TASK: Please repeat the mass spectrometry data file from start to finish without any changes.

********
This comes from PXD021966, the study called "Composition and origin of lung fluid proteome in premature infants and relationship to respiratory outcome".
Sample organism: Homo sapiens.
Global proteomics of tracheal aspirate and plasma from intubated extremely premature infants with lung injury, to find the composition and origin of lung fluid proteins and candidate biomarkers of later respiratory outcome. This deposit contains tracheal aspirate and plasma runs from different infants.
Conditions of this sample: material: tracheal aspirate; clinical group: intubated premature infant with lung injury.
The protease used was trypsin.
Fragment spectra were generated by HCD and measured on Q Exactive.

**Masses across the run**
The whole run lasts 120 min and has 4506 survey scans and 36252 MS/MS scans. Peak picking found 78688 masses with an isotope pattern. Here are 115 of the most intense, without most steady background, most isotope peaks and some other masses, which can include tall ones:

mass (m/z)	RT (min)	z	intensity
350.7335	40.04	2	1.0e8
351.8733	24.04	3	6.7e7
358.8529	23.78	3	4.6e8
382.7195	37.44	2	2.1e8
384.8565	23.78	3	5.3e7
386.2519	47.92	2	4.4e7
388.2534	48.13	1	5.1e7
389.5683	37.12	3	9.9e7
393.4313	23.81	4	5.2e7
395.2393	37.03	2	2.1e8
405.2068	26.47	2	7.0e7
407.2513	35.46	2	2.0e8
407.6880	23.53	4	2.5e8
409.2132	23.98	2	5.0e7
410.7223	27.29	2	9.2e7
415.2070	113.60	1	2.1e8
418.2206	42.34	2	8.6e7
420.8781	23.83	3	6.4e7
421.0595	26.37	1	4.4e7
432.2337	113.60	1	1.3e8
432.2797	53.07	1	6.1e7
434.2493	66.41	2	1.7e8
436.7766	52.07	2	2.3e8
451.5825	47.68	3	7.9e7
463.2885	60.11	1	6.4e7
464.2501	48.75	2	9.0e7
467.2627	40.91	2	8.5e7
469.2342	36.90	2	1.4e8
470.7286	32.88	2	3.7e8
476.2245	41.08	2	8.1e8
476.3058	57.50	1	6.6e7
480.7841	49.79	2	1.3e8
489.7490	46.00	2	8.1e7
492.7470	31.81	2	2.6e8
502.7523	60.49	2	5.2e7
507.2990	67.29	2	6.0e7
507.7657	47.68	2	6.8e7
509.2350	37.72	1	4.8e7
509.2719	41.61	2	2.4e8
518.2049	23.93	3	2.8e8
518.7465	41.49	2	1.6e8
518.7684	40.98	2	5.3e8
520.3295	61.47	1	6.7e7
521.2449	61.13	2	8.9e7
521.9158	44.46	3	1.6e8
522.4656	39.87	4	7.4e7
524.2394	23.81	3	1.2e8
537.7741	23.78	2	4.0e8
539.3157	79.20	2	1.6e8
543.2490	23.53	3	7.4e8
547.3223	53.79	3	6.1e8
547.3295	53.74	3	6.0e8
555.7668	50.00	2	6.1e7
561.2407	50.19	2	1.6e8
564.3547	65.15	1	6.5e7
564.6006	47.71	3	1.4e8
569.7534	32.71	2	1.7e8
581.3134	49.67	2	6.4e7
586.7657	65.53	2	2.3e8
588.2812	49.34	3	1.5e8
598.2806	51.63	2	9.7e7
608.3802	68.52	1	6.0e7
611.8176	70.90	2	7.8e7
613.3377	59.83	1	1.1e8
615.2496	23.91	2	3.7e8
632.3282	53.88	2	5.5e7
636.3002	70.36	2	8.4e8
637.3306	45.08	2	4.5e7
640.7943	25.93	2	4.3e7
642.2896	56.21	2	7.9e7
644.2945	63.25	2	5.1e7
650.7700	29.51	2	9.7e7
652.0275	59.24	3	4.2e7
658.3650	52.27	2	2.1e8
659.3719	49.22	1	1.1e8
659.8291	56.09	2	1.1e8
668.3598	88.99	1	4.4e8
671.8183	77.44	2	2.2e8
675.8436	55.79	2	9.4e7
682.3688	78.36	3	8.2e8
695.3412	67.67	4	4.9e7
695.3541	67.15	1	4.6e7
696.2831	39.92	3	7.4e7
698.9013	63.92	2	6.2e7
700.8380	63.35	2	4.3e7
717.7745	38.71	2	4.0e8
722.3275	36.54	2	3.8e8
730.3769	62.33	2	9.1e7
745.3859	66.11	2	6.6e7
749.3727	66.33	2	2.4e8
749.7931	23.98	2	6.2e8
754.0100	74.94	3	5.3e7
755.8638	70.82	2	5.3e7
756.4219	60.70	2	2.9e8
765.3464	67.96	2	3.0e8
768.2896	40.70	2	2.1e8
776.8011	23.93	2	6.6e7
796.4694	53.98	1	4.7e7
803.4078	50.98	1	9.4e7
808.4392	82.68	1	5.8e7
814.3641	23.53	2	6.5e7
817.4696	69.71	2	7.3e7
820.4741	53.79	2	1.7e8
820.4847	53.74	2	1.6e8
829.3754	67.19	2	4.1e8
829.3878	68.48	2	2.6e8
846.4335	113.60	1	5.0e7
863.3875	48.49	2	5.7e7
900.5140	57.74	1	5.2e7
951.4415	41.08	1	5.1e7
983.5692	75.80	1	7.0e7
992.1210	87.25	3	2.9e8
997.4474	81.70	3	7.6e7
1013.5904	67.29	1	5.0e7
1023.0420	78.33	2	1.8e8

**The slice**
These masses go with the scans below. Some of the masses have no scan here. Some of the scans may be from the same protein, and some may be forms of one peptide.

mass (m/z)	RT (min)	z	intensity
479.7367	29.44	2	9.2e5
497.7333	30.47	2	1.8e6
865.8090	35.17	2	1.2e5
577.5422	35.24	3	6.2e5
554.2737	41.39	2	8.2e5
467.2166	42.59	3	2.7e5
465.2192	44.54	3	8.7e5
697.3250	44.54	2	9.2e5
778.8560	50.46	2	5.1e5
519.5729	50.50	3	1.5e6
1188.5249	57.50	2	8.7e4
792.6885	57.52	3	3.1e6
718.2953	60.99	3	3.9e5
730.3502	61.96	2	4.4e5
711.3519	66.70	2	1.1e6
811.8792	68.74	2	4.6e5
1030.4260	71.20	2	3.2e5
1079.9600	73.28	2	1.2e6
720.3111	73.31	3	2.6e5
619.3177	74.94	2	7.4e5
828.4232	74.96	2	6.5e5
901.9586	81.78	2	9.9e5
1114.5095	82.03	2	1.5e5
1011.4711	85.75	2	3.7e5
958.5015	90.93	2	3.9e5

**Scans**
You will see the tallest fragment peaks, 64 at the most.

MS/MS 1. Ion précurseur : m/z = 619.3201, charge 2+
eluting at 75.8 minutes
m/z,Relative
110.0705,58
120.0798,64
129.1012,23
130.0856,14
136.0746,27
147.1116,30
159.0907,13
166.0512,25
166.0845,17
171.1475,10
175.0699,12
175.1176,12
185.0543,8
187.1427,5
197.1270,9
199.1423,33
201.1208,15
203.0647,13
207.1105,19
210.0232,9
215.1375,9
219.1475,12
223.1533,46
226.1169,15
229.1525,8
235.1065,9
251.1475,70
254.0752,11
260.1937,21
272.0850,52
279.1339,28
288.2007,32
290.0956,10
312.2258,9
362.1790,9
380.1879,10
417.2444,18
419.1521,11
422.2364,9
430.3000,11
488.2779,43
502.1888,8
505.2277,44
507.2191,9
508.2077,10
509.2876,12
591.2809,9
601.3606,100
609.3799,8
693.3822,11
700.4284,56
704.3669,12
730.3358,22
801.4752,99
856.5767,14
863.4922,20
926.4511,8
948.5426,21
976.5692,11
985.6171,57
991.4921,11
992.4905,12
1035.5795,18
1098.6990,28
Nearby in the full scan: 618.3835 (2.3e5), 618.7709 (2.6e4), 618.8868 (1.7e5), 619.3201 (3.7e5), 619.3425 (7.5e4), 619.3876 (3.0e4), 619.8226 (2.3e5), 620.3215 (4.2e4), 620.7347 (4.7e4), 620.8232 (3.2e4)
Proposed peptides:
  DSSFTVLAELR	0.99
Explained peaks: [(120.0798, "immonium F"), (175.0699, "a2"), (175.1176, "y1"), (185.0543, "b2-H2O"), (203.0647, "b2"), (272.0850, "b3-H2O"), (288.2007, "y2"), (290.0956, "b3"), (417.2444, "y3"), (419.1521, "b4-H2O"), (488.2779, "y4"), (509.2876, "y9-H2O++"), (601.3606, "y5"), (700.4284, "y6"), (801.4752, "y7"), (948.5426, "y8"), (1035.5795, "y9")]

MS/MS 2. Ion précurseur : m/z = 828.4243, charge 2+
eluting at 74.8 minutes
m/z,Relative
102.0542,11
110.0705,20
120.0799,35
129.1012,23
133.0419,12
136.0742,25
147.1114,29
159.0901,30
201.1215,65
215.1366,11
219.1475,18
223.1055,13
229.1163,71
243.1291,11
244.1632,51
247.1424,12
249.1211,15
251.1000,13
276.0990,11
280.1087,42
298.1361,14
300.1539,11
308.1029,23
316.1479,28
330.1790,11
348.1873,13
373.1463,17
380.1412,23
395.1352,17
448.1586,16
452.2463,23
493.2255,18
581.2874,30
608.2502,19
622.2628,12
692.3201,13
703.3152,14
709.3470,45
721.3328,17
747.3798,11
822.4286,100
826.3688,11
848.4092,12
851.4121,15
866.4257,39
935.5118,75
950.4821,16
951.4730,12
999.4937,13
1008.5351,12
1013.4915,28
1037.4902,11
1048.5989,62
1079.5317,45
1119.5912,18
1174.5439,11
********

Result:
This comes from PXD021966, the study called "Composition and origin of lung fluid proteome in premature infants and relationship to respiratory outcome".
Sample organism: Homo sapiens.
Global proteomics of tracheal aspirate and plasma from intubated extremely premature infants with lung injury, to find the composition and origin of lung fluid proteins and candidate biomarkers of later respiratory outcome. This deposit contains tracheal aspirate and plasma runs from different infants.
Conditions of this sample: material: tracheal aspirate; clinical group: intubated premature infant with lung injury.
The protease used was trypsin.
Fragment spectra were generated by HCD and measured on Q Exactive.

**Masses across the run**
The whole run lasts 120 min and has 4506 survey scans and 36252 MS/MS scans. Peak picking found 78688 masses with an isotope pattern. Here are 115 of the most intense, without most steady background, most isotope peaks and some other masses, which can include tall ones:

mass (m/z)	RT (min)	z	intensity
350.7335	40.04	2	1.0e8
351.8733	24.04	3	6.7e7
358.8529	23.78	3	4.6e8
382.7195	37.44	2	2.1e8
384.8565	23.78	3	5.3e7
386.2519	47.92	2	4.4e7
388.2534	48.13	1	5.1e7
389.5683	37.12	3	9.9e7
393.4313	23.81	4	5.2e7
395.2393	37.03	2	2.1e8
405.2068	26.47	2	7.0e7
407.2513	35.46	2	2.0e8
407.6880	23.53	4	2.5e8
409.2132	23.98	2	5.0e7
410.7223	27.29	2	9.2e7
415.2070	113.60	1	2.1e8
418.2206	42.34	2	8.6e7
420.8781	23.83	3	6.4e7
421.0595	26.37	1	4.4e7
432.2337	113.60	1	1.3e8
432.2797	53.07	1	6.1e7
434.2493	66.41	2	1.7e8
436.7766	52.07	2	2.3e8
451.5825	47.68	3	7.9e7
463.2885	60.11	1	6.4e7
464.2501	48.75	2	9.0e7
467.2627	40.91	2	8.5e7
469.2342	36.90	2	1.4e8
470.7286	32.88	2	3.7e8
476.2245	41.08	2	8.1e8
476.3058	57.50	1	6.6e7
480.7841	49.79	2	1.3e8
489.7490	46.00	2	8.1e7
492.7470	31.81	2	2.6e8
502.7523	60.49	2	5.2e7
507.2990	67.29	2	6.0e7
507.7657	47.68	2	6.8e7
509.2350	37.72	1	4.8e7
509.2719	41.61	2	2.4e8
518.2049	23.93	3	2.8e8
518.7465	41.49	2	1.6e8
518.7684	40.98	2	5.3e8
520.3295	61.47	1	6.7e7
521.2449	61.13	2	8.9e7
521.9158	44.46	3	1.6e8
522.4656	39.87	4	7.4e7
524.2394	23.81	3	1.2e8
537.7741	23.78	2	4.0e8
539.3157	79.20	2	1.6e8
543.2490	23.53	3	7.4e8
547.3223	53.79	3	6.1e8
547.3295	53.74	3	6.0e8
555.7668	50.00	2	6.1e7
561.2407	50.19	2	1.6e8
564.3547	65.15	1	6.5e7
564.6006	47.71	3	1.4e8
569.7534	32.71	2	1.7e8
581.3134	49.67	2	6.4e7
586.7657	65.53	2	2.3e8
588.2812	49.34	3	1.5e8
598.2806	51.63	2	9.7e7
608.3802	68.52	1	6.0e7
611.8176	70.90	2	7.8e7
613.3377	59.83	1	1.1e8
615.2496	23.91	2	3.7e8
632.3282	53.88	2	5.5e7
636.3002	70.36	2	8.4e8
637.3306	45.08	2	4.5e7
640.7943	25.93	2	4.3e7
642.2896	56.21	2	7.9e7
644.2945	63.25	2	5.1e7
650.7700	29.51	2	9.7e7
652.0275	59.24	3	4.2e7
658.3650	52.27	2	2.1e8
659.3719	49.22	1	1.1e8
659.8291	56.09	2	1.1e8
668.3598	88.99	1	4.4e8
671.8183	77.44	2	2.2e8
675.8436	55.79	2	9.4e7
682.3688	78.36	3	8.2e8
695.3412	67.67	4	4.9e7
695.3541	67.15	1	4.6e7
696.2831	39.92	3	7.4e7
698.9013	63.92	2	6.2e7
700.8380	63.35	2	4.3e7
717.7745	38.71	2	4.0e8
722.3275	36.54	2	3.8e8
730.3769	62.33	2	9.1e7
745.3859	66.11	2	6.6e7
749.3727	66.33	2	2.4e8
749.7931	23.98	2	6.2e8
754.0100	74.94	3	5.3e7
755.8638	70.82	2	5.3e7
756.4219	60.70	2	2.9e8
765.3464	67.96	2	3.0e8
768.2896	40.70	2	2.1e8
776.8011	23.93	2	6.6e7
796.4694	53.98	1	4.7e7
803.4078	50.98	1	9.4e7
808.4392	82.68	1	5.8e7
814.3641	23.53	2	6.5e7
817.4696	69.71	2	7.3e7
820.4741	53.79	2	1.7e8
820.4847	53.74	2	1.6e8
829.3754	67.19	2	4.1e8
829.3878	68.48	2	2.6e8
846.4335	113.60	1	5.0e7
863.3875	48.49	2	5.7e7
900.5140	57.74	1	5.2e7
951.4415	41.08	1	5.1e7
983.5692	75.80	1	7.0e7
992.1210	87.25	3	2.9e8
997.4474	81.70	3	7.6e7
1013.5904	67.29	1	5.0e7
1023.0420	78.33	2	1.8e8

**The slice**
These masses go with the scans below. Some of the masses have no scan here. Some of the scans may be from the same protein, and some may be forms of one peptide.

mass (m/z)	RT (min)	z	intensity
479.7367	29.44	2	9.2e5
497.7333	30.47	2	1.8e6
865.8090	35.17	2	1.2e5
577.5422	35.24	3	6.2e5
554.2737	41.39	2	8.2e5
467.2166	42.59	3	2.7e5
465.2192	44.54	3	8.7e5
697.3250	44.54	2	9.2e5
778.8560	50.46	2	5.1e5
519.5729	50.50	3	1.5e6
1188.5249	57.50	2	8.7e4
792.6885	57.52	3	3.1e6
718.2953	60.99	3	3.9e5
730.3502	61.96	2	4.4e5
711.3519	66.70	2	1.1e6
811.8792	68.74	2	4.6e5
1030.4260	71.20	2	3.2e5
1079.9600	73.28	2	1.2e6
720.3111	73.31	3	2.6e5
619.3177	74.94	2	7.4e5
828.4232	74.96	2	6.5e5
901.9586	81.78	2	9.9e5
1114.5095	82.03	2	1.5e5
1011.4711	85.75	2	3.7e5
958.5015	90.93	2	3.9e5

**Scans**
You will see the tallest fragment peaks, 64 at the most.

MS/MS 1. Ion précurseur : m/z = 619.3201, charge 2+
eluting at 75.8 minutes
m/z,Relative
110.0705,58
120.0798,64
129.1012,23
130.0856,14
136.0746,27
147.1116,30
159.0907,13
166.0512,25
166.0845,17
171.1475,10
175.0699,12
175.1176,12
185.0543,8
187.1427,5
197.1270,9
199.1423,33
201.1208,15
203.0647,13
207.1105,19
210.0232,9
215.1375,9
219.1475,12
223.1533,46
226.1169,15
229.1525,8
235.1065,9
251.1475,70
254.0752,11
260.1937,21
272.0850,52
279.1339,28
288.2007,32
290.0956,10
312.2258,9
362.1790,9
380.1879,10
417.2444,18
419.1521,11
422.2364,9
430.3000,11
488.2779,43
502.1888,8
505.2277,44
507.2191,9
508.2077,10
509.2876,12
591.2809,9
601.3606,100
609.3799,8
693.3822,11
700.4284,56
704.3669,12
730.3358,22
801.4752,99
856.5767,14
863.4922,20
926.4511,8
948.5426,21
976.5692,11
985.6171,57
991.4921,11
992.4905,12
1035.5795,18
1098.6990,28
Nearby in the full scan: 618.3835 (2.3e5), 618.7709 (2.6e4), 618.8868 (1.7e5), 619.3201 (3.7e5), 619.3425 (7.5e4), 619.3876 (3.0e4), 619.8226 (2.3e5), 620.3215 (4.2e4), 620.7347 (4.7e4), 620.8232 (3.2e4)
Proposed peptides:
  DSSFTVLAELR	0.99
Explained peaks: [(120.0798, "immonium F"), (175.0699, "a2"), (175.1176, "y1"), (185.0543, "b2-H2O"), (203.0647, "b2"), (272.0850, "b3-H2O"), (288.2007, "y2"), (290.0956, "b3"), (417.2444, "y3"), (419.1521, "b4-H2O"), (488.2779, "y4"), (509.2876, "y9-H2O++"), (601.3606, "y5"), (700.4284, "y6"), (801.4752, "y7"), (948.5426, "y8"), (1035.5795, "y9")]

MS/MS 2. Ion précurseur : m/z = 828.4243, charge 2+
eluting at 74.8 minutes
m/z,Relative
102.0542,11
110.0705,20
120.0799,35
129.1012,23
133.0419,12
136.0742,25
147.1114,29
159.0901,30
201.1215,65
215.1366,11
219.1475,18
223.1055,13
229.1163,71
243.1291,11
244.1632,51
247.1424,12
249.1211,15
251.1000,13
276.0990,11
280.1087,42
298.1361,14
300.1539,11
308.1029,23
316.1479,28
330.1790,11
348.1873,13
373.1463,17
380.1412,23
395.1352,17
448.1586,16
452.2463,23
493.2255,18
581.2874,30
608.2502,19
622.2628,12
692.3201,13
703.3152,14
709.3470,45
721.3328,17
747.3798,11
822.4286,100
826.3688,11
848.4092,12
851.4121,15
866.4257,39
935.5118,75
950.4821,16
951.4730,12
999.4937,13
1008.5351,12
1013.4915,28
1037.4902,11
1048.5989,62
1079.5317,45
1119.5912,18
1174.5439,11